A recent article in the Wall Street Journal discusses Intel's potential receipt of billions of dollars in government funding to build secure facilities for producing microchips for U.S. military and intelligence applications. The funding comes from the Biden administration's Chips Act. The aim is to reduce the U.S. military's dependence on chips imported from East Asia, particularly Taiwan. The proposed facilities, referred to as a "secure enclave," have sparked debate among lawmakers and industry stakeholders.
A project of this scale, in which Intel will be working with numerous sub-contractors, presents significant risk of fraud, which could lead to cases arising under the False Claims Act (FCA).Under the FCA, individuals or entities can file lawsuits on behalf of the government if they believe fraudulent claims have been made to obtain government funds. In the context of the Intel project, potential FCA cases could include:
- False Certification of Compliance: If Intel or any other party involved in the project falsely certifies compliance with certain regulations or requirements to obtain funding, it could lead to an FCA case if these certifications are proven to be untrue.
- Bid Rigging or Collusion: If there is evidence of bid rigging or collusion among companies bidding for the project, leading to inflated costs or an unfair selection process, it could result in an FCA case. This occurs when companies conspire to rig the bidding process, thereby defrauding the government.
- Overstating Costs: If the actual costs incurred by Intel or its contractors are lower than what was claimed for reimbursement, it could be considered a false claim under the FCA. Overstating costs to obtain higher funding is a common FCA violation.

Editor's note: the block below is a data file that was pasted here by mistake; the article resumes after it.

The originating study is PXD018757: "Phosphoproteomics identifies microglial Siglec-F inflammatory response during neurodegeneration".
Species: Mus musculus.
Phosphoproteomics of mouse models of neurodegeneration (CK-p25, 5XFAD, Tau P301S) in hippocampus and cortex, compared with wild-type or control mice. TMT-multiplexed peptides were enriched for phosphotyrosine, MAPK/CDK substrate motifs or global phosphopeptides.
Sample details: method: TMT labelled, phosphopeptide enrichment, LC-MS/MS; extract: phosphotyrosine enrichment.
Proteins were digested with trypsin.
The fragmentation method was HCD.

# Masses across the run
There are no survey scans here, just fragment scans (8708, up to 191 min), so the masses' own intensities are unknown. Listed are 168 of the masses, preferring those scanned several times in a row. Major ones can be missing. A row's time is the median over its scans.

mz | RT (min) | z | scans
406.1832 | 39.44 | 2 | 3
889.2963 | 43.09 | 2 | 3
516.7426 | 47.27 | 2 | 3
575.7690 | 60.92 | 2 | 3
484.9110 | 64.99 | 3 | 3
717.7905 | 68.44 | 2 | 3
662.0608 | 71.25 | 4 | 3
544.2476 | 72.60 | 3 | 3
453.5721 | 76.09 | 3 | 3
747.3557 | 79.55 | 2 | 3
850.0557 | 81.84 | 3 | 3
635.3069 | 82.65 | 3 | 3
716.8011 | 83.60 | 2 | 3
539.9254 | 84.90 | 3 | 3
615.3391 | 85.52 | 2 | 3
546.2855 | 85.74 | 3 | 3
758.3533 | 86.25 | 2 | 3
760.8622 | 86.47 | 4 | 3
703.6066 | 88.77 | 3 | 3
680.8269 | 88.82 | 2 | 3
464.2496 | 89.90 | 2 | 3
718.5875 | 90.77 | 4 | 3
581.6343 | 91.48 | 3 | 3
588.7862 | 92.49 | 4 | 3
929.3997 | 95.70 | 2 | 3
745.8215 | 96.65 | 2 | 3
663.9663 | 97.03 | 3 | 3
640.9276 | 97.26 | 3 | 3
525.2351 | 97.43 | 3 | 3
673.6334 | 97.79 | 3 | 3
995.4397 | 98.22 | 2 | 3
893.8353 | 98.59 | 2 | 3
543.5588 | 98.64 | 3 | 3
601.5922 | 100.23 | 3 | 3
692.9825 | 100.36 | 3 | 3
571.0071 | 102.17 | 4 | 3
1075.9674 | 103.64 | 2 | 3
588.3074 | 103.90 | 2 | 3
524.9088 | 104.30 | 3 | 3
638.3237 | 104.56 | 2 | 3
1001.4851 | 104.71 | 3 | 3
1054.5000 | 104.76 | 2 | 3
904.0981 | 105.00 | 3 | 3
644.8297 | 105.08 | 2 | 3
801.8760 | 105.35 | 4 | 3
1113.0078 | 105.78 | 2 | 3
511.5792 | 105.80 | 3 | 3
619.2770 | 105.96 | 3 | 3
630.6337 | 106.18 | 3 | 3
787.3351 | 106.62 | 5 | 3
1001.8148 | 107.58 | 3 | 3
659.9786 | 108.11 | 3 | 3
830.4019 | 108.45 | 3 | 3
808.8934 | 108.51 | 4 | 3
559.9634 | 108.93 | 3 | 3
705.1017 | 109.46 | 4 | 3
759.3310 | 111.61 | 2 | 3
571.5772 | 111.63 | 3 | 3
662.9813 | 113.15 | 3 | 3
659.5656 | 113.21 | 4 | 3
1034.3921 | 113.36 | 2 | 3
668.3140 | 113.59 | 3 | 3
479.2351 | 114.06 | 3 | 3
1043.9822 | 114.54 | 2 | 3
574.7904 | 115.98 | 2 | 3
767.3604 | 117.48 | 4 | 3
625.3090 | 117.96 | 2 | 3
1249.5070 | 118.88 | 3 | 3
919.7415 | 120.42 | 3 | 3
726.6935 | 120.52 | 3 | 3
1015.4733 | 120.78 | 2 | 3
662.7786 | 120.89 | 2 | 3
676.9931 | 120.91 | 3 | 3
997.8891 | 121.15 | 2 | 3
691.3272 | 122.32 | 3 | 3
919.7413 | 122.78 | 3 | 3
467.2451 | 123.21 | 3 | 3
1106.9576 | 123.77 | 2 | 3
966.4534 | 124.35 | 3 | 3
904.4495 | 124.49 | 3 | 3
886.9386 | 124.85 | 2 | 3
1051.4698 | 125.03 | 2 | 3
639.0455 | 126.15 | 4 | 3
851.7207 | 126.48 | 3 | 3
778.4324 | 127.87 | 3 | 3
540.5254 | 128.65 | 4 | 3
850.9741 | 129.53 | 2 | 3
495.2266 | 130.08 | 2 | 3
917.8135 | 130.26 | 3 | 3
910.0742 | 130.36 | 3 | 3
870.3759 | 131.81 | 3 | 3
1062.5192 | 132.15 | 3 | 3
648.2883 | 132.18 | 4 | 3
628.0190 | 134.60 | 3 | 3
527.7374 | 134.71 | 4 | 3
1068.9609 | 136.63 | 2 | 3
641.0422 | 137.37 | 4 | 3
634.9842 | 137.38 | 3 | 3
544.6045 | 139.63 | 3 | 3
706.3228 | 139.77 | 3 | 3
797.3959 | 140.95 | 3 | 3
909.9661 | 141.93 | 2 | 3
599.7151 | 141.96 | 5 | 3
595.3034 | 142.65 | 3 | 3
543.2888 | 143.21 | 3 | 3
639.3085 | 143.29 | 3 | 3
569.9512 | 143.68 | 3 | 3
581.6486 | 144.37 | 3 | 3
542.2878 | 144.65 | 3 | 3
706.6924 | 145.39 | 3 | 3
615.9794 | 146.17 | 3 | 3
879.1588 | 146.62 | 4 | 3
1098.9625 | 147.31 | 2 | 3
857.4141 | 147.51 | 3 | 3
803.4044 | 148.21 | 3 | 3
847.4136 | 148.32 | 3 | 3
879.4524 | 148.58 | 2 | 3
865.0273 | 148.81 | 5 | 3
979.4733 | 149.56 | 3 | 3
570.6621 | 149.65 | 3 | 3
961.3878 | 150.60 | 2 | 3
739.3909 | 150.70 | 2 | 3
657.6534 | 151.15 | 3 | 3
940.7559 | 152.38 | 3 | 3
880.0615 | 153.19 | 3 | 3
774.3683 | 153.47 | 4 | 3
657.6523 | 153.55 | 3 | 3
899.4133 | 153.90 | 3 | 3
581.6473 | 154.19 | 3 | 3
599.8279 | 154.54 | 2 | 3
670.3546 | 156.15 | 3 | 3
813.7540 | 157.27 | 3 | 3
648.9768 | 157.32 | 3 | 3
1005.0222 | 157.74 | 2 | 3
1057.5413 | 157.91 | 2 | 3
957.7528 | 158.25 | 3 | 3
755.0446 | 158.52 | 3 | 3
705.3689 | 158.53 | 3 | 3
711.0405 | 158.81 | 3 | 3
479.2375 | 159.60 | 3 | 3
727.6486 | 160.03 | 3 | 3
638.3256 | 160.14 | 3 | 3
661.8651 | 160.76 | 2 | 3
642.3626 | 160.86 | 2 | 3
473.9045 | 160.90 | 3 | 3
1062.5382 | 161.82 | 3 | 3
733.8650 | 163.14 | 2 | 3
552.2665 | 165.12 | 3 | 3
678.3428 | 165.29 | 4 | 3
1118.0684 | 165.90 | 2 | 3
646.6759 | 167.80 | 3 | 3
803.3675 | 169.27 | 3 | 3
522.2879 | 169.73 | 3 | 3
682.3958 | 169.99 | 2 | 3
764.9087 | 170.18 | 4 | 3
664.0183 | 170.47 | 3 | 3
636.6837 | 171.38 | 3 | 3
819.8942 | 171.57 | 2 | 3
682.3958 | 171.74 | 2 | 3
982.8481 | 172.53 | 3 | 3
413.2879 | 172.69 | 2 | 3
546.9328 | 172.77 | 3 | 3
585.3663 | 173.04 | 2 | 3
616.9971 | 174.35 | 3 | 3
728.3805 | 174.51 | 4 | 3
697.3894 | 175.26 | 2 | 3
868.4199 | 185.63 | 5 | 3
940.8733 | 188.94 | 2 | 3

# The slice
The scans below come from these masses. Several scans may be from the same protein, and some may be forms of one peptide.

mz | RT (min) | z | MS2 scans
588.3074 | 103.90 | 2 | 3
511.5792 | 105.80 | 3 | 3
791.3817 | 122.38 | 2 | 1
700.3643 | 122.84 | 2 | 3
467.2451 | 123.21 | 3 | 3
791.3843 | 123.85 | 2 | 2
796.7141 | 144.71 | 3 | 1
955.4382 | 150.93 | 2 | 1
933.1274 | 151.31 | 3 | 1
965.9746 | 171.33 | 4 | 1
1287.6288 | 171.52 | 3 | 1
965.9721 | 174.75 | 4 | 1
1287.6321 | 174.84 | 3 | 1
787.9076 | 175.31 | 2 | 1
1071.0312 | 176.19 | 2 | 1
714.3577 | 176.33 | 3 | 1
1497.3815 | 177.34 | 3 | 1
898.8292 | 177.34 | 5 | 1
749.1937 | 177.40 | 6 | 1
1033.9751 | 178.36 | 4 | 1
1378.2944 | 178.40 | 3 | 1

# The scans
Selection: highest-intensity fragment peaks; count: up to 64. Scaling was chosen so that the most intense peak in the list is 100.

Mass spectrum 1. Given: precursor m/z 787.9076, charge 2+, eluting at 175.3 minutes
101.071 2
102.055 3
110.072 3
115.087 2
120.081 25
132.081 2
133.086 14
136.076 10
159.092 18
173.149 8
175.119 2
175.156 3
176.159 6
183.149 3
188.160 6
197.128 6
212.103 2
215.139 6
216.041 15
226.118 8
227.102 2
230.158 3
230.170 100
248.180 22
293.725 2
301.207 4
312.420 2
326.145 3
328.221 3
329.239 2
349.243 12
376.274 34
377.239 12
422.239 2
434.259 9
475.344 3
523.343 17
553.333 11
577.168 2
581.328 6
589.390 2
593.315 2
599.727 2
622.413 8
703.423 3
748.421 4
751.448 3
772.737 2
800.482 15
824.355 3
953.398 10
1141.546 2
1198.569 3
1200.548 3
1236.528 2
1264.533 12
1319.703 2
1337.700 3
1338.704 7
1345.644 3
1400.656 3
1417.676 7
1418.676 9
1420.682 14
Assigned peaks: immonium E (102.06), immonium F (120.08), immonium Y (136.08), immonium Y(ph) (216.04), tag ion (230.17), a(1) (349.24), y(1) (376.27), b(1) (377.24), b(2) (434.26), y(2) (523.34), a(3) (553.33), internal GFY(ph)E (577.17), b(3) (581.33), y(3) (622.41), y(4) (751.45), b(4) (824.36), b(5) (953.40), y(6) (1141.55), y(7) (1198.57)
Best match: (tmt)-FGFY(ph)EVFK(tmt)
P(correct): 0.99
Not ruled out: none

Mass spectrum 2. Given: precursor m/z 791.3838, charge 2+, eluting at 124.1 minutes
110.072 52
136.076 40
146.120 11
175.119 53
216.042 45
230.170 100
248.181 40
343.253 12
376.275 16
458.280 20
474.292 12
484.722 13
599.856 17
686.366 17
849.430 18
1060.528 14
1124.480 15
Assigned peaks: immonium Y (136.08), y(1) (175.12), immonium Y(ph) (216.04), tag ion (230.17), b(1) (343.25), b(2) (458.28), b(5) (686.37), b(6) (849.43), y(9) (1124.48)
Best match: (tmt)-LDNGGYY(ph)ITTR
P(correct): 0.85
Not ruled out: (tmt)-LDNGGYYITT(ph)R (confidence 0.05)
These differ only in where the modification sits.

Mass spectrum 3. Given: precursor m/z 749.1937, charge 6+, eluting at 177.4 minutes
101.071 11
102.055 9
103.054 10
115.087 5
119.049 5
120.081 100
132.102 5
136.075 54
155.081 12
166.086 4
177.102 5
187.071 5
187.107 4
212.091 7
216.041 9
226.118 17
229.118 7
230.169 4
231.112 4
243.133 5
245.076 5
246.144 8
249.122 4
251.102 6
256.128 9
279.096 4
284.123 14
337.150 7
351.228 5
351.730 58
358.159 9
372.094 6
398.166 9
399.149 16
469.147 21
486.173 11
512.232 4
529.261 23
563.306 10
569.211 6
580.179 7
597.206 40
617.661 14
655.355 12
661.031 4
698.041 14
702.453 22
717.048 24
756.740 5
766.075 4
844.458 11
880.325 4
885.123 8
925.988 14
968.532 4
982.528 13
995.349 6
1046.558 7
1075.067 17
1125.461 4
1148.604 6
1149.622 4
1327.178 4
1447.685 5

- Failure to Meet Security Standards: If Intel fails to meet the specified security or cybersecurity standards required for the secure enclave but still claims compliance to obtain funding, it could lead to an FCA case – especially if a breach of security standards is later discovered.
- Providing Inferior Products or Services: If Intel delivers products or services that do not meet the agreed-upon specifications or are of inferior quality, yet still bills the government for the full amount, it could be considered a false claim under the FCA.
- Kickbacks: If there is evidence of kickbacks or other improper financial arrangements between Intel and government officials or employees involved in the project, it could lead to FCA charges.
It's important to note that these are hypothetical scenarios, and the actual occurrence of any False Claims Act case would depend on the specific facts, evidence, and legal interpretations related to the project. Legal action under the FCA typically requires substantial evidence of fraudulent intent and false claims.
If an individual suspects wrongdoing on Intel’s projects, they can file a qui tam lawsuit under the FCA. A qui tam case empowers private individuals, often referred to as relators or whistleblowers, to initiate legal proceedings on the government’s behalf. In the event that the government recovers funds as a result of such a lawsuit, the whistleblower may be entitled to a significant portion of the recovered amount as a reward.
How Do I Start?
Pollock Cohen is committed to helping whistleblowers secure their False Claims Act rewards. If you are aware of contracting fraud, call us at +1.646.290.7251. Or submit an inquiry on our website. Or email us at Confidential@PollockCohen.com. We want to hear your story.